Something just exploded on the far side of the sun – and it was an explosion of epic proportions. NASA’s STEREO-A spacecraft detected a grandiose coronal mass ejection (CME) that appeared late on February 15.
This coronal ejection will not hit the Earth directly – it is moving away from us, not towards our planet. However, if such a CME does hit, it could cause a very strong geomagnetic storm. We may have indeed dodged a bullet.
STEREO-A also observed the release of plasma from the site of the explosion. It stretched for more than 400,000 km.
What caused this explosion? Helioseismology offers a clue. By analyzing vibrations on the surface of the Sun, NASA’s Solar Dynamics Observatory can produce rough maps of the far side of the Sun. There is a significant concentration of magnetism:
The yellow spot on the map above is almost certainly a large group of sunspots. This is the prime suspect in the February 15 blast.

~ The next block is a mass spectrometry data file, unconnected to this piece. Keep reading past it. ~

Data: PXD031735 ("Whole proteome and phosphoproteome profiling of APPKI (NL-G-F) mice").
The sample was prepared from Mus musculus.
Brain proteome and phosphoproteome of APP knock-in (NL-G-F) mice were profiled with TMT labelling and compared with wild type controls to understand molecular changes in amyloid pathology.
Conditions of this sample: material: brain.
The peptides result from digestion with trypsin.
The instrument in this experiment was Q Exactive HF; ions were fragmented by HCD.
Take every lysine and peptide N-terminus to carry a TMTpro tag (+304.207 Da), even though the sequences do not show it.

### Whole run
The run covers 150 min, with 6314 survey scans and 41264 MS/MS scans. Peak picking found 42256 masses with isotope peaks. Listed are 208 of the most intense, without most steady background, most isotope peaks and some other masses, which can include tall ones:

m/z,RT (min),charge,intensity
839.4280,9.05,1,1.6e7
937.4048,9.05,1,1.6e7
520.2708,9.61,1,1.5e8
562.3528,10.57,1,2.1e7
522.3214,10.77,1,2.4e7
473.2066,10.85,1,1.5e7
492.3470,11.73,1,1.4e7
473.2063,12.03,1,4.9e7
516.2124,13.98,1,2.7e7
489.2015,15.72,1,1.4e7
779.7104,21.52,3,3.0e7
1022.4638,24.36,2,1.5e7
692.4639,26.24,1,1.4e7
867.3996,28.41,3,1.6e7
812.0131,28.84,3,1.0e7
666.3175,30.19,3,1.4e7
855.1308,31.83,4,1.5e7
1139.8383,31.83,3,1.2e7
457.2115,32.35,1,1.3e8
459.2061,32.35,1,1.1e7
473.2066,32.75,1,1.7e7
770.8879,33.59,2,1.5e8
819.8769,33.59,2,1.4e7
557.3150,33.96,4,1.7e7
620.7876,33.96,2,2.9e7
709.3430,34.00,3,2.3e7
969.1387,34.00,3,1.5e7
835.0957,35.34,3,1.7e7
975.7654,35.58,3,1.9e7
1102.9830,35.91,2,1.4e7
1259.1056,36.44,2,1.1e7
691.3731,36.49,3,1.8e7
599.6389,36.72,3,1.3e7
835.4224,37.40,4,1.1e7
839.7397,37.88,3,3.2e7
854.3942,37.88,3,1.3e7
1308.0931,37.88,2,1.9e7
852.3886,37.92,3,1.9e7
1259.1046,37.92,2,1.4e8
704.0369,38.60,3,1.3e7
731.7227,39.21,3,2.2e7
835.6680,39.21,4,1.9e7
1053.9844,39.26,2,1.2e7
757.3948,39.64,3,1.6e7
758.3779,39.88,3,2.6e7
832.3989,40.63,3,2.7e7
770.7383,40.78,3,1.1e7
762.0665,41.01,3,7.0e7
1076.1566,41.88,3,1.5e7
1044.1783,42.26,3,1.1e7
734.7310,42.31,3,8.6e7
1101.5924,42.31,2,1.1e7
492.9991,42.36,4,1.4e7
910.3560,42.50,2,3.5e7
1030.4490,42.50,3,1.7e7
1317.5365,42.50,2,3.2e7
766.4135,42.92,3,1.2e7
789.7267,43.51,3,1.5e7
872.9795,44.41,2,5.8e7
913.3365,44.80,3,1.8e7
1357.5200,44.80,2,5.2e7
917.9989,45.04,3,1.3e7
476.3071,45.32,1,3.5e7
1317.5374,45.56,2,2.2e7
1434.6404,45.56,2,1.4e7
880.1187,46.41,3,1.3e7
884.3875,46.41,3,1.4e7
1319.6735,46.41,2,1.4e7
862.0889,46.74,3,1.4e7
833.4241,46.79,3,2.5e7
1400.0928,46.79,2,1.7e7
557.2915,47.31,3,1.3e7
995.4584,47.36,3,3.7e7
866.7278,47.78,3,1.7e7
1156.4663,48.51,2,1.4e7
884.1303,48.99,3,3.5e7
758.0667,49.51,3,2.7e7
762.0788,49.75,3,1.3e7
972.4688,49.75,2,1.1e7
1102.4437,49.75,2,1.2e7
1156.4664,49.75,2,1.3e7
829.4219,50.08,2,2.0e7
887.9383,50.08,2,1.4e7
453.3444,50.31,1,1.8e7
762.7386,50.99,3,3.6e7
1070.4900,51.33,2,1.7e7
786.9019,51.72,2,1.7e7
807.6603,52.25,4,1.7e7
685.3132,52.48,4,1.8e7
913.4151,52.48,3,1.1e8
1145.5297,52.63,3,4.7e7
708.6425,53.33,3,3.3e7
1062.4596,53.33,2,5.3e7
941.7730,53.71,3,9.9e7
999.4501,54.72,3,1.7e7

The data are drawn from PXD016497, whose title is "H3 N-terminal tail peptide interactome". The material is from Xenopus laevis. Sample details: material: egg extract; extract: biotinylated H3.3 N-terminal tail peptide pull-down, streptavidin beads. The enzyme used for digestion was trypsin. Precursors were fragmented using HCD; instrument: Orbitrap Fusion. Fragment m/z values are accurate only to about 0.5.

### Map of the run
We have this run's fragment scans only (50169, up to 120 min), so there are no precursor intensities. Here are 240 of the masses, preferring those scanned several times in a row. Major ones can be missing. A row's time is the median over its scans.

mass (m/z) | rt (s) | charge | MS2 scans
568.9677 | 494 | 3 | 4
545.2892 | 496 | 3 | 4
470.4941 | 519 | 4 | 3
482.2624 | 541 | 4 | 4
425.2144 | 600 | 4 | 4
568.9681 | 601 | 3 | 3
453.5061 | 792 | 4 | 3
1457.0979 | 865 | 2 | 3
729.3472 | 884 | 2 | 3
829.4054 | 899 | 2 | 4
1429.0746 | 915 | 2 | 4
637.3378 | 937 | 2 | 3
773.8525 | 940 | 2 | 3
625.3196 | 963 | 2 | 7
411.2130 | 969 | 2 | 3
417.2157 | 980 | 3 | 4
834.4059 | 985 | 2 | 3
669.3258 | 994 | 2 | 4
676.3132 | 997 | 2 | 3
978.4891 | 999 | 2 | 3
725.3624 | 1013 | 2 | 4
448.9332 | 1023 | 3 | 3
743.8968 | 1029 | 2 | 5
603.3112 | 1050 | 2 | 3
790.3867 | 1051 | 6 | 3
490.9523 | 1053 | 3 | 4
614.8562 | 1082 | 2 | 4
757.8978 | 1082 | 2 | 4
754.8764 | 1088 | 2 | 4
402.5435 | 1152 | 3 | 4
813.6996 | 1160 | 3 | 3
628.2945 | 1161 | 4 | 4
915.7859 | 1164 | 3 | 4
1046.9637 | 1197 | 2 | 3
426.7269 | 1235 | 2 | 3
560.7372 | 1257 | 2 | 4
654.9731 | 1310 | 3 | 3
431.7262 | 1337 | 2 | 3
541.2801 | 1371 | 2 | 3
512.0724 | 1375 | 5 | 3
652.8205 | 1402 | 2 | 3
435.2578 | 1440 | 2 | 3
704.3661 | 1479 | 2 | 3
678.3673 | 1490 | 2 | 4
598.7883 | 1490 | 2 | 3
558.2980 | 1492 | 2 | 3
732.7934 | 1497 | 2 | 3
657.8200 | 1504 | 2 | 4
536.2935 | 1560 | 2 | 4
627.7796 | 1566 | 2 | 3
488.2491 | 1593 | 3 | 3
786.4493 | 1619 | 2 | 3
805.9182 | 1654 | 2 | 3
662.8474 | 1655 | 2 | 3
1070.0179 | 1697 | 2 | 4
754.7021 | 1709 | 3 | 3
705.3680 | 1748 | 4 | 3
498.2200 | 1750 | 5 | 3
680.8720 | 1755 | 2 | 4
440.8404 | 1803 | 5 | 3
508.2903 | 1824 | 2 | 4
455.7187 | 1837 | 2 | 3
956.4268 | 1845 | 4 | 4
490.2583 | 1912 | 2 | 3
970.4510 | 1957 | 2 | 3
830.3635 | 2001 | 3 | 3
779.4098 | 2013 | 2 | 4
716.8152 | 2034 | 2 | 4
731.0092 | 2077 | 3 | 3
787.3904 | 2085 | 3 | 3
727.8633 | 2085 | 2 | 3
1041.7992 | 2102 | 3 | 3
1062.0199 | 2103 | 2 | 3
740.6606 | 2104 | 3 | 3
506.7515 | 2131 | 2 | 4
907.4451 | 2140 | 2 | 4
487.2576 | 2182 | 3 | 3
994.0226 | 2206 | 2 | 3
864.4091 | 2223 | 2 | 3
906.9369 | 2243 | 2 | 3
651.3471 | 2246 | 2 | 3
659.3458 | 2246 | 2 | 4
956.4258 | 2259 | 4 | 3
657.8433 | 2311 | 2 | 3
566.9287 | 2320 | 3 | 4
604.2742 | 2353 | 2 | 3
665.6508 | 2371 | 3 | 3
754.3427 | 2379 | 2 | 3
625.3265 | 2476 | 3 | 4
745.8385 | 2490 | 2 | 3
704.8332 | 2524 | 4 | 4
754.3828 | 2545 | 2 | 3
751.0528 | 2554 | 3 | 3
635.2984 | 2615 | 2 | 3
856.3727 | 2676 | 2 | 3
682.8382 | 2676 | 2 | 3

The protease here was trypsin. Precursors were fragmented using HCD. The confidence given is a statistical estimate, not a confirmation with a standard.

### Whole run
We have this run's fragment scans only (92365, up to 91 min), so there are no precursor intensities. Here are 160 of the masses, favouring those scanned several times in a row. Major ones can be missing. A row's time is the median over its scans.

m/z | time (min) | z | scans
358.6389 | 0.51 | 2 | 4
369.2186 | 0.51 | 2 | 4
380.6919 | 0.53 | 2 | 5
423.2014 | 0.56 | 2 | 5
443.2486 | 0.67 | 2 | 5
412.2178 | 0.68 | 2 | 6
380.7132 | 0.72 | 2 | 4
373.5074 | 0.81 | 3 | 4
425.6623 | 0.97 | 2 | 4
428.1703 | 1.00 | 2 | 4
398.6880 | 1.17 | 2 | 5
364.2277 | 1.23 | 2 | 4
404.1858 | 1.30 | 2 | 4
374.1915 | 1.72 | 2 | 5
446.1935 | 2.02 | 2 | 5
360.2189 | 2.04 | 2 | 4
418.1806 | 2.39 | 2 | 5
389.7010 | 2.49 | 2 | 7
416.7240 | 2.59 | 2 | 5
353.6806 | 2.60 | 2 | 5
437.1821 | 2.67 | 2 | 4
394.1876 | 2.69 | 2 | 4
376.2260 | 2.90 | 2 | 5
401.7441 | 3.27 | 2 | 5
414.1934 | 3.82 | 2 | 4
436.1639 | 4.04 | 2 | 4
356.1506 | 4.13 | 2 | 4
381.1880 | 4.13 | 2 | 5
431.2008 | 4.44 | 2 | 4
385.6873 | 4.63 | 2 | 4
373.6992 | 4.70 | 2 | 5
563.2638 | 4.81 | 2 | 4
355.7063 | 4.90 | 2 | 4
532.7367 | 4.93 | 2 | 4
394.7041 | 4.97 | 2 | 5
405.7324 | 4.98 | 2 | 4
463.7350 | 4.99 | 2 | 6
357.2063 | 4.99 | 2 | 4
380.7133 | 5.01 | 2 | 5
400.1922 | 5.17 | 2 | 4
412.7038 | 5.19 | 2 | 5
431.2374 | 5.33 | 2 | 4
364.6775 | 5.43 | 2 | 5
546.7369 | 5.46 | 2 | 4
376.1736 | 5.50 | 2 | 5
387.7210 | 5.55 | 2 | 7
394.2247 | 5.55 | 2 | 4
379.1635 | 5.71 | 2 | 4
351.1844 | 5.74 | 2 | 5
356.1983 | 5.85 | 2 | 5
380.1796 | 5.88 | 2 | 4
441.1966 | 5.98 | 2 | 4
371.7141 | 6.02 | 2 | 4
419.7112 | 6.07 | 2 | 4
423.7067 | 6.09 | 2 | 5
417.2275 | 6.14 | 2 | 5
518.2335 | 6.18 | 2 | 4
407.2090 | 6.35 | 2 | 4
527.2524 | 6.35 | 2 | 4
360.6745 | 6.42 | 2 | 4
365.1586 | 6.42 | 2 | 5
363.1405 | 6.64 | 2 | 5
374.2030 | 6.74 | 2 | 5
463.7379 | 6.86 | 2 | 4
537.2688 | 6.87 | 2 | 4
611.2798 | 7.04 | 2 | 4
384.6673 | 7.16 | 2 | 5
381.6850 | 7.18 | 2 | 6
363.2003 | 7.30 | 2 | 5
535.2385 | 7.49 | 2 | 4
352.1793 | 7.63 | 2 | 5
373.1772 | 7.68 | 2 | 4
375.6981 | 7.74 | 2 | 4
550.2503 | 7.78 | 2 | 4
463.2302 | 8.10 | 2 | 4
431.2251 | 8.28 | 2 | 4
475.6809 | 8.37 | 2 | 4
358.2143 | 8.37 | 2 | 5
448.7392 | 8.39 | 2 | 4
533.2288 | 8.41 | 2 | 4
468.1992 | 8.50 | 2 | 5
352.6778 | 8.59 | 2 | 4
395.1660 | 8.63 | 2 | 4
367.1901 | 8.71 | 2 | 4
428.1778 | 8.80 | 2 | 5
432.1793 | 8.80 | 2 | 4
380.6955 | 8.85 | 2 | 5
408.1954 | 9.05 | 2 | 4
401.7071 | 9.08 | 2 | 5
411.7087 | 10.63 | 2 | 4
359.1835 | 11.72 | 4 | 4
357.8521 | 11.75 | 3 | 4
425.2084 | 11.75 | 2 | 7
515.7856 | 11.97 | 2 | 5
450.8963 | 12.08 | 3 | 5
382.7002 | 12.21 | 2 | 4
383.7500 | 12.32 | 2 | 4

However, the incredible power of the ejection and the volume of the ejected plasma can somehow affect our planet. The reaction will be a volcanic eruption or an earthquake in the very near future.
In about a week, the exploding group of sunspots will be visible to astronomers, and in another week, this space gun will be pointed directly at us, and if it shoots from there, it’s like it’s blasted from the Death Star. Such an explosion towards our planet will return us to the Middle Ages.
Will this “storm hotel” arrive on Earth? The Earth’s magnetic field is currently calm and should remain so for the next 48 hours.
“No CME or solar wind streams are directed towards our planet”. NOAA forecasters say that the probability of geomagnetic storms is less than 5% (this is the forecast) but whether this is true – time will tell.